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The Bartos staff figure is a rare example within the corpus of Bamana figurative sculpture. The Bartos figure can be compared to another in the collection of Dr. and Mrs. Pascal Imperato, illustrated by Ezra (1986, fig.23). It has the same flanged base and employs the same use of strong geometric forms and angled planes. Ezra suggests its function may have been that of a sonkalani, a sculpture carried by dancers or placed on the ground in a dance area. Protective magical substances were applied to such figures and Ezra states that the name sonkalani may be interpreted to mean 'little handles on which to make sacrifices'. The encrusted patina at the core suggests this too once had a magic belt at the waist. Most figures which are fully carved are associated with the Jo initiate society. For stylistic comparison, see Colleyn (ed.), catalogue number 129 in the Detroit Institute of Arts, Tannahill Collection, which is from the Bougouni or Diola region.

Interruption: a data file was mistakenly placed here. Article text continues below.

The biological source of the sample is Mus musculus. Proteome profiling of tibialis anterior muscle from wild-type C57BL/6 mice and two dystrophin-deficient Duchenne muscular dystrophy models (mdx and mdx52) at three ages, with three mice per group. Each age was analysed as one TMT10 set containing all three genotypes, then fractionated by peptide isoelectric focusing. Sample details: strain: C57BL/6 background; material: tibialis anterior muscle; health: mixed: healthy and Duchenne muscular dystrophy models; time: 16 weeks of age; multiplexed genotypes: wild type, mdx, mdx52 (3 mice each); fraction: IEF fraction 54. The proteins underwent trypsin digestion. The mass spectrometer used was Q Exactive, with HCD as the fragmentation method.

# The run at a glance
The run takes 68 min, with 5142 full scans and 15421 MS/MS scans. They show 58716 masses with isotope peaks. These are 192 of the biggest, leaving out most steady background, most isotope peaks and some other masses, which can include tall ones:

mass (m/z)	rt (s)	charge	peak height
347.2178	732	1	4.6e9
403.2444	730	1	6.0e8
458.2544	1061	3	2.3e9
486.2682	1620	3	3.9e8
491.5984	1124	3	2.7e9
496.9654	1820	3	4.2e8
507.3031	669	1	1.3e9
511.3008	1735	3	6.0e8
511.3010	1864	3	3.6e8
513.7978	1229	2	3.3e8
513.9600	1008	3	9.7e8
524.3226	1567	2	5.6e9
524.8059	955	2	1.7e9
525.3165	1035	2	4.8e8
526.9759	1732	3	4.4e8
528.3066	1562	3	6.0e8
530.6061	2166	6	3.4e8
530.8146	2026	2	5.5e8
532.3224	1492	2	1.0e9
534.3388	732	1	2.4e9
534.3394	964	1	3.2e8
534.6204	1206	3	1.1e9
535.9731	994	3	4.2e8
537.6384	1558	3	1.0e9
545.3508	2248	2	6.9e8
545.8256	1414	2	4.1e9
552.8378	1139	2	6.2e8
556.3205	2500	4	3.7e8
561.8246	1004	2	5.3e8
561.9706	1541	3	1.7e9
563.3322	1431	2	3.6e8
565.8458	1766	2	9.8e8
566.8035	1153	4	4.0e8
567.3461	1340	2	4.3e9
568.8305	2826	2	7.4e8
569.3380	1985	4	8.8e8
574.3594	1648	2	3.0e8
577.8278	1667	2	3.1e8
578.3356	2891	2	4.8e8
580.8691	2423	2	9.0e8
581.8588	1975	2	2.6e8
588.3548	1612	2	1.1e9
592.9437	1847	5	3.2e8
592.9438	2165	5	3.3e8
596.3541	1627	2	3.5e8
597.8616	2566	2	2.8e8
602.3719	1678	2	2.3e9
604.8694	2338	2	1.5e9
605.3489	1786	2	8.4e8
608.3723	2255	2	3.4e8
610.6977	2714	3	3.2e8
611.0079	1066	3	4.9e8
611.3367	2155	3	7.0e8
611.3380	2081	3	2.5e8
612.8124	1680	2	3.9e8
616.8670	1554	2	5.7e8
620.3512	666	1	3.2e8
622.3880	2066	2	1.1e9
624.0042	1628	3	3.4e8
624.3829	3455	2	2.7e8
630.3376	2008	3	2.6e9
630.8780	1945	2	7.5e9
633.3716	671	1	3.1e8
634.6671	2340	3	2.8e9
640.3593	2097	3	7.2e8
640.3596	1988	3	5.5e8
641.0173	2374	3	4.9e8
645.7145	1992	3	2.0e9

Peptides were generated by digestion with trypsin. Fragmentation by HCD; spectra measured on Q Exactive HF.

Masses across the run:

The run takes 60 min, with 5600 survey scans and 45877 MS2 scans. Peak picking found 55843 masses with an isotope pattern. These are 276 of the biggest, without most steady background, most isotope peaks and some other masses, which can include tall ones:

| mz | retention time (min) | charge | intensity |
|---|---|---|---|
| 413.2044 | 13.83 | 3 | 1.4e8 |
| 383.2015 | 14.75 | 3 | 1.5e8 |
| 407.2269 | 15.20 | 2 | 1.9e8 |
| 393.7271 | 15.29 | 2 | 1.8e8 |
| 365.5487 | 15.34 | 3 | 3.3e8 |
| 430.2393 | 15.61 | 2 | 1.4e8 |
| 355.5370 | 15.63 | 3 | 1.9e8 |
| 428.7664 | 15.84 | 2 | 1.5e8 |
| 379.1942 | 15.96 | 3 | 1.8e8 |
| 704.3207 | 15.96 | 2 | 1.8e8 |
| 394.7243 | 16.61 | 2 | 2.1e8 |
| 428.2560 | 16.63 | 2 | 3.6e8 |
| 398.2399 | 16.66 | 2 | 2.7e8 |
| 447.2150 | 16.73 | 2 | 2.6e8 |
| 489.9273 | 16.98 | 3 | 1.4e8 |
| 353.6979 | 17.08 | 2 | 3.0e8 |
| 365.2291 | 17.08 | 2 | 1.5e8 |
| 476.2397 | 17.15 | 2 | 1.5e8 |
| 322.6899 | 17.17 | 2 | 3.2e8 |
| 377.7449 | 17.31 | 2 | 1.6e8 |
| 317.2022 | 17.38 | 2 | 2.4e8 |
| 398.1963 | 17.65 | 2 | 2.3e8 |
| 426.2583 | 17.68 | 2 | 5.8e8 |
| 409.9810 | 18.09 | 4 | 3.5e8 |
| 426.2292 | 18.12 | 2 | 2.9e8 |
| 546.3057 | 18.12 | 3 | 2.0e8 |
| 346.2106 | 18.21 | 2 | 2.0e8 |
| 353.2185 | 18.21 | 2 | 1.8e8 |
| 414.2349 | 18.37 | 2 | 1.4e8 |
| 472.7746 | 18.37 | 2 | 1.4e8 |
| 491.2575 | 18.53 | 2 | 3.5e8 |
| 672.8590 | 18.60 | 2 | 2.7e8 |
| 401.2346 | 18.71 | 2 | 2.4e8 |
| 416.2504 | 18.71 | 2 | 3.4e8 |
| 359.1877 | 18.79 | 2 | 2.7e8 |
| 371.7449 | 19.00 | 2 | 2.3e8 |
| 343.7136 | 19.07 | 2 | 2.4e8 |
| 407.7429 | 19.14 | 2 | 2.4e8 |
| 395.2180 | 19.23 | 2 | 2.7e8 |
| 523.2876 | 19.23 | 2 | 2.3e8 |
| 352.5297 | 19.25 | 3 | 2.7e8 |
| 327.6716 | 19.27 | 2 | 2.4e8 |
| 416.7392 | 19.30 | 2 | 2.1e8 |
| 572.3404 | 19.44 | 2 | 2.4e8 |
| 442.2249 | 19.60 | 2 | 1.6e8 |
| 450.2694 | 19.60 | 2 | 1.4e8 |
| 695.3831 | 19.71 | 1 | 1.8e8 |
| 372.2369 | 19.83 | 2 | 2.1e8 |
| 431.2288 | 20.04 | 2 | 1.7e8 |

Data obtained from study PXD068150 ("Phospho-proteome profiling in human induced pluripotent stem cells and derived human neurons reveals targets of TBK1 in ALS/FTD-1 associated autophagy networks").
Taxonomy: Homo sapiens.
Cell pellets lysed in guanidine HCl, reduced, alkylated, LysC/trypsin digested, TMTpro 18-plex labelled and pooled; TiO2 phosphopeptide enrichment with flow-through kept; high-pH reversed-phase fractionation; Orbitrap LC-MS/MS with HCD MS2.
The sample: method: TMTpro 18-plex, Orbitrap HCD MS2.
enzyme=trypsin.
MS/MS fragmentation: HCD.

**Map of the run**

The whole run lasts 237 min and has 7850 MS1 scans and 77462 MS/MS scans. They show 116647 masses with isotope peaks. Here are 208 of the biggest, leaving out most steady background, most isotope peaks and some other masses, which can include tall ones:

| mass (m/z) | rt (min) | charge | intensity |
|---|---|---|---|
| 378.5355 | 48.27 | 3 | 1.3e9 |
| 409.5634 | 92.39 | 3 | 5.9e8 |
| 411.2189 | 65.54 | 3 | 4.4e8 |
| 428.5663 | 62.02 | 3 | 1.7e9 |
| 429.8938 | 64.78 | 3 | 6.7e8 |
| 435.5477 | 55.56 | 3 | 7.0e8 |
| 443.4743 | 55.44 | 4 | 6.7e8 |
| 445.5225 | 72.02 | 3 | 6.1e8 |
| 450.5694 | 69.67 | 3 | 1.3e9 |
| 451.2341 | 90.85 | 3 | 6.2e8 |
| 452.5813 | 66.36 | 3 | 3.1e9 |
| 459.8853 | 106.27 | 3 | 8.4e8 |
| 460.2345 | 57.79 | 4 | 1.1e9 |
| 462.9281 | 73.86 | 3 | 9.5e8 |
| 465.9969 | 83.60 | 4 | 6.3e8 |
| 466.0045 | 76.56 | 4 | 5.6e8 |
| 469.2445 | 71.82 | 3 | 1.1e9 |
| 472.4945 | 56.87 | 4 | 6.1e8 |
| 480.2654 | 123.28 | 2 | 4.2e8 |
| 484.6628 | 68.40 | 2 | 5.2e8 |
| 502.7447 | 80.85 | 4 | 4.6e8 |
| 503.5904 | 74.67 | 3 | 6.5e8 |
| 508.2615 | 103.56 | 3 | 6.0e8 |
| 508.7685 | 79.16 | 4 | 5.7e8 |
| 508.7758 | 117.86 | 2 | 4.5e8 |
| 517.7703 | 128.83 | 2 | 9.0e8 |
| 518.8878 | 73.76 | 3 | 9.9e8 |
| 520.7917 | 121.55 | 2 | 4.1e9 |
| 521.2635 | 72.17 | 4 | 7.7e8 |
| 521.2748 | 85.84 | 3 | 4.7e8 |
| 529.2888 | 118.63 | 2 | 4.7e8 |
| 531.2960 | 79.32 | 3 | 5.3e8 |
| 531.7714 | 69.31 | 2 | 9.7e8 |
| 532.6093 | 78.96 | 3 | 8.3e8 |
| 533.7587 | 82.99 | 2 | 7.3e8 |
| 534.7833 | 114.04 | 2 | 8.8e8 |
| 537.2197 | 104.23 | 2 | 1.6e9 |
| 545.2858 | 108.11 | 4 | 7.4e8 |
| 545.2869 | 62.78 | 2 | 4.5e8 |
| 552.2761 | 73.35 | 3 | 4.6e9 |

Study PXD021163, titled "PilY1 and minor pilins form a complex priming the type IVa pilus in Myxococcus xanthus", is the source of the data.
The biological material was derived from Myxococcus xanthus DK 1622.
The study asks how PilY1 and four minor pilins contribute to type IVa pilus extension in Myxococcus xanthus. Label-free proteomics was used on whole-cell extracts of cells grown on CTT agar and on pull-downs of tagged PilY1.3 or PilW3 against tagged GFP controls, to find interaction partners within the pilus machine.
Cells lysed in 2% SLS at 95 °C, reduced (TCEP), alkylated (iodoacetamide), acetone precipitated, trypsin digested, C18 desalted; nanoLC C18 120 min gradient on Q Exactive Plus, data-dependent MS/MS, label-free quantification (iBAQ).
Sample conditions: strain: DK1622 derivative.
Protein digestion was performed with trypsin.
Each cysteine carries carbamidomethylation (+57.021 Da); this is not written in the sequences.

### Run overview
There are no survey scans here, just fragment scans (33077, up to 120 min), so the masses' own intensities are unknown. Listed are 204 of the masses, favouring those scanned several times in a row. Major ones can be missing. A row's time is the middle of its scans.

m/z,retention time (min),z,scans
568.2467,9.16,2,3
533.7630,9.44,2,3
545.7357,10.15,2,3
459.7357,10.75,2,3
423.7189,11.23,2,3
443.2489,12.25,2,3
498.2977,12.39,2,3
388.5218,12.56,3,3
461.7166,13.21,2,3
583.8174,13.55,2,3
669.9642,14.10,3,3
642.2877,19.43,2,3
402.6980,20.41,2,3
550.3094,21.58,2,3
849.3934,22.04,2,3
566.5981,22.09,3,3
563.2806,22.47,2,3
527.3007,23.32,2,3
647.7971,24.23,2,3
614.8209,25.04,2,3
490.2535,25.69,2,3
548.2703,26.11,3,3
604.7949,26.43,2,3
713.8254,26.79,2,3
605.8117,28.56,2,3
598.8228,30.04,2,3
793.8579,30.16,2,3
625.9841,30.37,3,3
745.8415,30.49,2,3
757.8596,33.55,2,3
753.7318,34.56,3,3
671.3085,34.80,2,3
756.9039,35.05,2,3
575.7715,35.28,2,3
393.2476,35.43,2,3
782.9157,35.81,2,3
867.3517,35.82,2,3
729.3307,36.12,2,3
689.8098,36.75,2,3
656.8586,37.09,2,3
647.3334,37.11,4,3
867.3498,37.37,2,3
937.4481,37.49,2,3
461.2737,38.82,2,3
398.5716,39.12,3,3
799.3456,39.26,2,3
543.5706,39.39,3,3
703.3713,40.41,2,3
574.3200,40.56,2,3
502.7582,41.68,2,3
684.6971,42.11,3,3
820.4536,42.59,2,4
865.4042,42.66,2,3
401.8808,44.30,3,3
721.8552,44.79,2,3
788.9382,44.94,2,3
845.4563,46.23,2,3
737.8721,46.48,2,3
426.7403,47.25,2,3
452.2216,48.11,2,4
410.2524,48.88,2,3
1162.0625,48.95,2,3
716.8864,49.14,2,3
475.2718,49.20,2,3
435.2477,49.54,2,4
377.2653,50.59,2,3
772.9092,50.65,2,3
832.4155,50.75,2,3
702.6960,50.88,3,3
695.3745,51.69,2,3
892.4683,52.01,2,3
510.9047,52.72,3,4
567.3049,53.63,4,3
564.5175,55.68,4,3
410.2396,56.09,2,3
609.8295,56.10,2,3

The Bartos figure was acquired from the dealer Mathias Komor (1909-1984) before 1962. Komor was one of the first dealers in New York to specialize in Ancient, Asian and 'Primitive' art when he opened his gallery at Madison Avenue and 71st in 1941.